Such has been the strength of men’s 1500m running in Scotland over recent seasons, Neil Gourley has been forced into the shadows by the achievements of Josh Kerr and Jake Wightman who, between them, have collected Olympic, World, European and Commonwealth Games silverware.

The signs, however, are that Gourley is ready to emerge from the shade.

The 28-year-old has, for some time, shown himself to be an impressive middle-distance prospect. British champion in 2019 was a highlight in a spell that has seen him become a GB stalwart and a regular in major championship finals.

But Gourley has already reached a big milestone in 2023 – collecting his first major championship medal. A silver in the 1500m at the European Indoor Championships in March came hot on the heels of setting a British indoor record at the distance and he admits that while he has long believed he had the ability, making the podium has caused a small, but significant, shift of mindset over the past two months.

“I’ve always had plenty of belief in myself; in the long term, I’ve always thought I could reach this level,” the Glaswegian says. “But it’s all very well saying something, it means nothing until you go out there and do it. So achieving what I did in the indoors does make a big difference – it’s validating more than anything else, really. You haven’t arrived until you’ve arrived so for me, what I did this indoor season is at a different level to what I’ve done in the past. And to finally get a medal at a major championship was a big step.”

Gourley is now ready to transfer that indoor form to the outdoors. Having spent much of his pre-season at altitude at his base of choice, Flagstaff in Arizona, he will, today at the LA Grand Prix, make his first competitive appearance of the outdoor season.

He will not, however, be racing the 1500m but the 5,000m which is, he says, part of the masterplan to ensure he is ready to compete with the world’s best when he moves back down to his speciality distance.

READ MORE: Karen Bennett braced for latest push towards Olympic glory in Paris

“Where the 1500m is going now, it’s not who’s the fastest going into the last lap, it’s fast from the very start so it’s about how strong you are and how strong you can remain over three rounds at the major championships.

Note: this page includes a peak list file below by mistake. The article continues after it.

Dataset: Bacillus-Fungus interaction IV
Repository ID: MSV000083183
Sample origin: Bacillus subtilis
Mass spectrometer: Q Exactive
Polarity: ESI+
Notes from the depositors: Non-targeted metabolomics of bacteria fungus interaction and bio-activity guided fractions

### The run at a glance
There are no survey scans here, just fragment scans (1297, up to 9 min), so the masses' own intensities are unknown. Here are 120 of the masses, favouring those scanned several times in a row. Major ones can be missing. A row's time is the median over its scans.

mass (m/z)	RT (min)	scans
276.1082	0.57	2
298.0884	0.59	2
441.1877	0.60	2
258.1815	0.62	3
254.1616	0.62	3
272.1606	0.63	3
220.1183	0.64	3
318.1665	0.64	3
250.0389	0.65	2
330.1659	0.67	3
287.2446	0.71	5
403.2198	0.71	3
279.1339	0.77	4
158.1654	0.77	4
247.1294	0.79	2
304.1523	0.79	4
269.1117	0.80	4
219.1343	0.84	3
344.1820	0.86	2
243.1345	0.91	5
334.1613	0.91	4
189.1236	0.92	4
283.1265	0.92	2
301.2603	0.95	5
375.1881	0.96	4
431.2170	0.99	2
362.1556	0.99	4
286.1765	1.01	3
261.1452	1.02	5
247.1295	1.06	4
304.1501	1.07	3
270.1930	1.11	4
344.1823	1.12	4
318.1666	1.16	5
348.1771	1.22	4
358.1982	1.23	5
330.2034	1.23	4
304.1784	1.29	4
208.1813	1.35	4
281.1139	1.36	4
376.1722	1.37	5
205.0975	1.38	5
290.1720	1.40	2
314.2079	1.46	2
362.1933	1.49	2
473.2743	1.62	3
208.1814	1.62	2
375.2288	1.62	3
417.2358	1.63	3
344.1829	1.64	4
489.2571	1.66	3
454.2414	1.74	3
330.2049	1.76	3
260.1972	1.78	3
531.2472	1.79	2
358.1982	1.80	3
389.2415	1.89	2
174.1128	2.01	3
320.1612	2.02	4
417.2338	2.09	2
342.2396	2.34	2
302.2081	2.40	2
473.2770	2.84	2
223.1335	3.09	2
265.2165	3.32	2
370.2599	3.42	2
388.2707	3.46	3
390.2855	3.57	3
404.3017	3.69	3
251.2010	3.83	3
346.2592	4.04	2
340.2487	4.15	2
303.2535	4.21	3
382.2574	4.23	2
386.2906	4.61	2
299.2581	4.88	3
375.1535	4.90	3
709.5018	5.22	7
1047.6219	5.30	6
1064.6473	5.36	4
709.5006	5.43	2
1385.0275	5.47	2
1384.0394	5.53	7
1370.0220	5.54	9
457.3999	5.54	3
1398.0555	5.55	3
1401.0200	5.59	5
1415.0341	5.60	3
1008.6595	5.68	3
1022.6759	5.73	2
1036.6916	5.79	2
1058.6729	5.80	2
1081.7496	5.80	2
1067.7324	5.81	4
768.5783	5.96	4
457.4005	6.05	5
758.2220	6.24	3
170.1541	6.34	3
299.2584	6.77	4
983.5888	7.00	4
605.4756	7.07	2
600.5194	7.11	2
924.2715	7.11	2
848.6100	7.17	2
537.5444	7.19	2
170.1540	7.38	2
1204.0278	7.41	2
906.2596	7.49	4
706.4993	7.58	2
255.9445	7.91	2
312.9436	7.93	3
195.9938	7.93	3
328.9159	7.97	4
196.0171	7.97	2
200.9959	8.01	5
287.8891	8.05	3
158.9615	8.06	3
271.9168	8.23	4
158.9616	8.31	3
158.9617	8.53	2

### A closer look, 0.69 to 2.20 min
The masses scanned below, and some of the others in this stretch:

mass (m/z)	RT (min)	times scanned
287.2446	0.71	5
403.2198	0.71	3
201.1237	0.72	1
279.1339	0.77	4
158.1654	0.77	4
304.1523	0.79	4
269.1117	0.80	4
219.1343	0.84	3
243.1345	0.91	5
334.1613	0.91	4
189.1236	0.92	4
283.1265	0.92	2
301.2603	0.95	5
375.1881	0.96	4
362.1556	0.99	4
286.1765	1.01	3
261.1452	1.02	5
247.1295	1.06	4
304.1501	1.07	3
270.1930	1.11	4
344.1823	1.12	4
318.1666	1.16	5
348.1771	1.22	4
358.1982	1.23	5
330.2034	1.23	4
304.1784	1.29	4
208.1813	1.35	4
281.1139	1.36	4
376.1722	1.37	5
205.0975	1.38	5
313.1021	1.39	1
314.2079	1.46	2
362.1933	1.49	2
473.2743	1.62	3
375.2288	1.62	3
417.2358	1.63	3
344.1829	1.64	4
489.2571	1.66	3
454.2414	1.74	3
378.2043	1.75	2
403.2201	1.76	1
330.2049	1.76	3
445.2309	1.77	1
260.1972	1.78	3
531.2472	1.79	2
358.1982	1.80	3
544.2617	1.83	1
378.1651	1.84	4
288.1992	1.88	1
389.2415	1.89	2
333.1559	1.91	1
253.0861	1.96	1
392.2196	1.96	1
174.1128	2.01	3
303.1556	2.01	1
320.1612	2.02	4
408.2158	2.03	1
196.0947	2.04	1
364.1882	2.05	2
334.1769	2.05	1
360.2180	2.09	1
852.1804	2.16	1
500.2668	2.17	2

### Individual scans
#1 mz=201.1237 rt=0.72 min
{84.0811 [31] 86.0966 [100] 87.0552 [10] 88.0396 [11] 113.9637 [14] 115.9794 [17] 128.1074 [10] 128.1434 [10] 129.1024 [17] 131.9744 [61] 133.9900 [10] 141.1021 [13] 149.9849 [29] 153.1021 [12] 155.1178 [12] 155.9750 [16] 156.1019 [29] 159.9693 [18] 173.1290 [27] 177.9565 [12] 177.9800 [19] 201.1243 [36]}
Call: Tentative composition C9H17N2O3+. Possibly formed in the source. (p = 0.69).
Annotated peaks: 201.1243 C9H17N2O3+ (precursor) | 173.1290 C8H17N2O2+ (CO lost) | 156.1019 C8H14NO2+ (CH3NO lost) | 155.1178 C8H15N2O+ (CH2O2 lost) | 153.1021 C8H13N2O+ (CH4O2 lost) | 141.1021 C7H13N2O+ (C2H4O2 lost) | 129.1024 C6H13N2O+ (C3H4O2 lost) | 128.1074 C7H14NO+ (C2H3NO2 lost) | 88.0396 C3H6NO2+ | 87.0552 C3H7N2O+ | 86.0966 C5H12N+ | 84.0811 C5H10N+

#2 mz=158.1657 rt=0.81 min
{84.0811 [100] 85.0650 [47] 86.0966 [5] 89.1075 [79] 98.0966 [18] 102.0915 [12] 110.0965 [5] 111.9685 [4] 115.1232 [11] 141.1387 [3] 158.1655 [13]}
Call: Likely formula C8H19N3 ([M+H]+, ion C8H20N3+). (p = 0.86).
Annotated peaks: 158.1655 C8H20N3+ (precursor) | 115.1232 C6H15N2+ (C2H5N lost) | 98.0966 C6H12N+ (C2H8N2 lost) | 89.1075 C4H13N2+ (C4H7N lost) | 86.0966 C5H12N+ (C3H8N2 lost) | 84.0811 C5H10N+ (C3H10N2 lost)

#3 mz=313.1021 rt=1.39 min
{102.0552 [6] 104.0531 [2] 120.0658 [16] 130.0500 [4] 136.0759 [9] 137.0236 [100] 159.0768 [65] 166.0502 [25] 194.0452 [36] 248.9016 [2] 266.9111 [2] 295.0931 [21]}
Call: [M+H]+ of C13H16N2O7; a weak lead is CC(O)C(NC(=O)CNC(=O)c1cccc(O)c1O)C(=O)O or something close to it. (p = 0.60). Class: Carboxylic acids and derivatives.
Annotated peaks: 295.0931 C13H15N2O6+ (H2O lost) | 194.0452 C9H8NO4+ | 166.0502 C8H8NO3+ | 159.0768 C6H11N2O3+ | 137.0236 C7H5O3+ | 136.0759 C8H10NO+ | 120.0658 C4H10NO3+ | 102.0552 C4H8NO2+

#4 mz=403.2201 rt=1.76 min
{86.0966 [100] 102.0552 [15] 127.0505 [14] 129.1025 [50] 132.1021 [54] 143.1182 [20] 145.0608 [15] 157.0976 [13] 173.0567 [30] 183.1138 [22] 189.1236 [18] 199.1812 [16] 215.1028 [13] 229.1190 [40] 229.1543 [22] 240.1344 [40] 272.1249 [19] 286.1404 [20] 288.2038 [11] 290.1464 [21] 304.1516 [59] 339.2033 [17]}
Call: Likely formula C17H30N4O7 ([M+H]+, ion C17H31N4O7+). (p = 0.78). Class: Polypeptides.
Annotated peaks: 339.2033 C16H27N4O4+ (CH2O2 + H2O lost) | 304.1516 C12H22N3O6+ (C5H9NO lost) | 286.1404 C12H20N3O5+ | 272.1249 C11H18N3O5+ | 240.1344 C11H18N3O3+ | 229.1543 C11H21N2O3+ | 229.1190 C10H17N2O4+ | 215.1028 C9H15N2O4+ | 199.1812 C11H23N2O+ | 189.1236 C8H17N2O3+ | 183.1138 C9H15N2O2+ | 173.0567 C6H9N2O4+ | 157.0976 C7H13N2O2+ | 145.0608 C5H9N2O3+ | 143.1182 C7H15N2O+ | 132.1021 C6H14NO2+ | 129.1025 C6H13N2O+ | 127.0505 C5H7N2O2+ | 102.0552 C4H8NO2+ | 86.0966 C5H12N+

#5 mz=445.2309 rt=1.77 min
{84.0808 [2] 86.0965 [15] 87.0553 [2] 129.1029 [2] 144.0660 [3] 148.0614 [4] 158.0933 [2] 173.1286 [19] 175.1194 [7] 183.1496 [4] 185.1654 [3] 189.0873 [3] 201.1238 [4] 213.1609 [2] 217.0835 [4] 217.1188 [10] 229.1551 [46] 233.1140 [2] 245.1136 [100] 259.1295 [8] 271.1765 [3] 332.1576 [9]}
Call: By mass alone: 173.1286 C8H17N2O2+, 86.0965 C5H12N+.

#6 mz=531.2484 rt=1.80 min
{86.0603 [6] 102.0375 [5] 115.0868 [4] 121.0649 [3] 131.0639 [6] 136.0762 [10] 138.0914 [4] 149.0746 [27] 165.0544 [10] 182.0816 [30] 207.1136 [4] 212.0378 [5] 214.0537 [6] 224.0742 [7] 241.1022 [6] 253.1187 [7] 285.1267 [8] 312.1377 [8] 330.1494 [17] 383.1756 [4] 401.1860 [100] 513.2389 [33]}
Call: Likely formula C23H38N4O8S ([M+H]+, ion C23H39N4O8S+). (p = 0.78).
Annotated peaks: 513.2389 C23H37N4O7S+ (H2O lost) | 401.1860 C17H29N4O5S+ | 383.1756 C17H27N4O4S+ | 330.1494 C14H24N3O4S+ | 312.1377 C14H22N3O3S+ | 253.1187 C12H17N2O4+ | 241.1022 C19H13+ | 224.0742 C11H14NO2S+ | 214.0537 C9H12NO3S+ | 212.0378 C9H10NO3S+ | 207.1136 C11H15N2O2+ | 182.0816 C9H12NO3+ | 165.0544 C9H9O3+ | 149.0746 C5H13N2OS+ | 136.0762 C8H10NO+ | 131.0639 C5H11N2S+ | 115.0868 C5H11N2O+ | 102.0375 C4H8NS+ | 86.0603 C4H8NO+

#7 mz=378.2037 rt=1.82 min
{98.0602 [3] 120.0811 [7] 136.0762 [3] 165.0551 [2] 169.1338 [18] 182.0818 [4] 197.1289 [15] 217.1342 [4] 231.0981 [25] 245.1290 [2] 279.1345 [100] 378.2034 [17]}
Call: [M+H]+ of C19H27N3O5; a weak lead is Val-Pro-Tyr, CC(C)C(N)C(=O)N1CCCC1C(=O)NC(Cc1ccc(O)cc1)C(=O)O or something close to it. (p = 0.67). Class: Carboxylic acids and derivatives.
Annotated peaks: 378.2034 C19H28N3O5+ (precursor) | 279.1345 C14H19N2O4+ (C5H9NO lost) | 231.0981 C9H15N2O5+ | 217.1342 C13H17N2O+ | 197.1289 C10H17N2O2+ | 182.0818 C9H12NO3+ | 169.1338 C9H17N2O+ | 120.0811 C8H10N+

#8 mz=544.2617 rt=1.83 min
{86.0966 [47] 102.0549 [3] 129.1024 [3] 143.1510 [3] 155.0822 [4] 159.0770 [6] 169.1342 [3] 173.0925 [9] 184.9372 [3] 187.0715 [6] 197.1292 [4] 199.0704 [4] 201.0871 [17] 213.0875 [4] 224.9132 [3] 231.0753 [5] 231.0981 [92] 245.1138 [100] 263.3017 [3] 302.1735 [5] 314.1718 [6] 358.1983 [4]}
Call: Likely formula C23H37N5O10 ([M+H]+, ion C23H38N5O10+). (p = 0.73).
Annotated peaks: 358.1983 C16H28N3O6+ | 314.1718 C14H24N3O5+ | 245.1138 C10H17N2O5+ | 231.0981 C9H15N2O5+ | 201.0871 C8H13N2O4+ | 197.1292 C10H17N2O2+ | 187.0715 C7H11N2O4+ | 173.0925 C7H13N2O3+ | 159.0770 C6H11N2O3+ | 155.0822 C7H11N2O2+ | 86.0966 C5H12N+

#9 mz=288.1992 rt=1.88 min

“So I need to have that endurance to compete over 5k with some of the best guys in the world because otherwise, I don’t stand a chance in the 1500m. I need to be aerobically strong enough to live with these fast paces.

“This first race of the season, I’m testing my strength and seeing how far I’ve come on the endurance side of things.

“Doing my first 5,000m for a long time is daunting but I’m glad I’ve had this in the calendar because it’s ensured I’m ready.”

Over the coming weeks and months, it is likely Gourley will, once again, dip under the radar. This time, it will be by choice, though. Having made some loud and proud predictions in 2022 that he was going to break the British indoor record, he failed to do so, and he realised that trying to be someone he is not was detrimental to his performance.

So this season, he will return to doing what he knows works for him.

READ MORE: Watson wants super World Cup qualifier start for Scots against Irish

“In 2022, I was in really good shape and announced I was going after the British record and I was probably ready to do it, but I had a really rough day and there and then, I thought I’m never doing that again,” he says about his prediction.

“It’s good for fans to know what athletes’ intentions are but I felt like it wasn’t me. I don’t like to shout about things before I race, I’d much rather I let my actions do the talking.

“So it’s been a change of approach this year and I did decide I was going to stay true to who I am – I don’t like being all talk, I much prefer going into things quietly because by the end of the race, everyone’s going to know what you’re made of so you don’t need to talk about it beforehand.

“I respect people who do talk and I love MMA and all the smack-talking but it’s just not me.”

Following today’s outing in LA, Gourley will head to Europe for the Diamond League circuit, before the British Championships in July, which double as the trials for the World Championship team.

With the Giffnock North athlete having already run the qualification time for World Championship selection, a top-two finish in the national championships will guarantee his place in the GB squad for the event in Budapest where he will, he hopes, prove that his European indoor medal was merely a springboard for global success.

He is well aware, however, there needs to be an improvement on his personal best of 3 minutes 32.93 seconds if he is the threaten the likes of defending world champion Wightman, as well as Jakob Ingebrigtsen for global silverware.

“I’ve not won a medal at world level yet so that’s the next goal,” he says. “The way the 1500m is being run right now, you have to expect that you’re going to have to run a minimum of 3:29 to win a medal at world level and, I’d imagine, a minimum of 3:28 to win a world championships.

“Those are some of the fastest times that anyone has ever run so I suppose if you think of it like that, it’s daunting. But how I was running indoors shows I’m a lot closer than I’ve ever been.”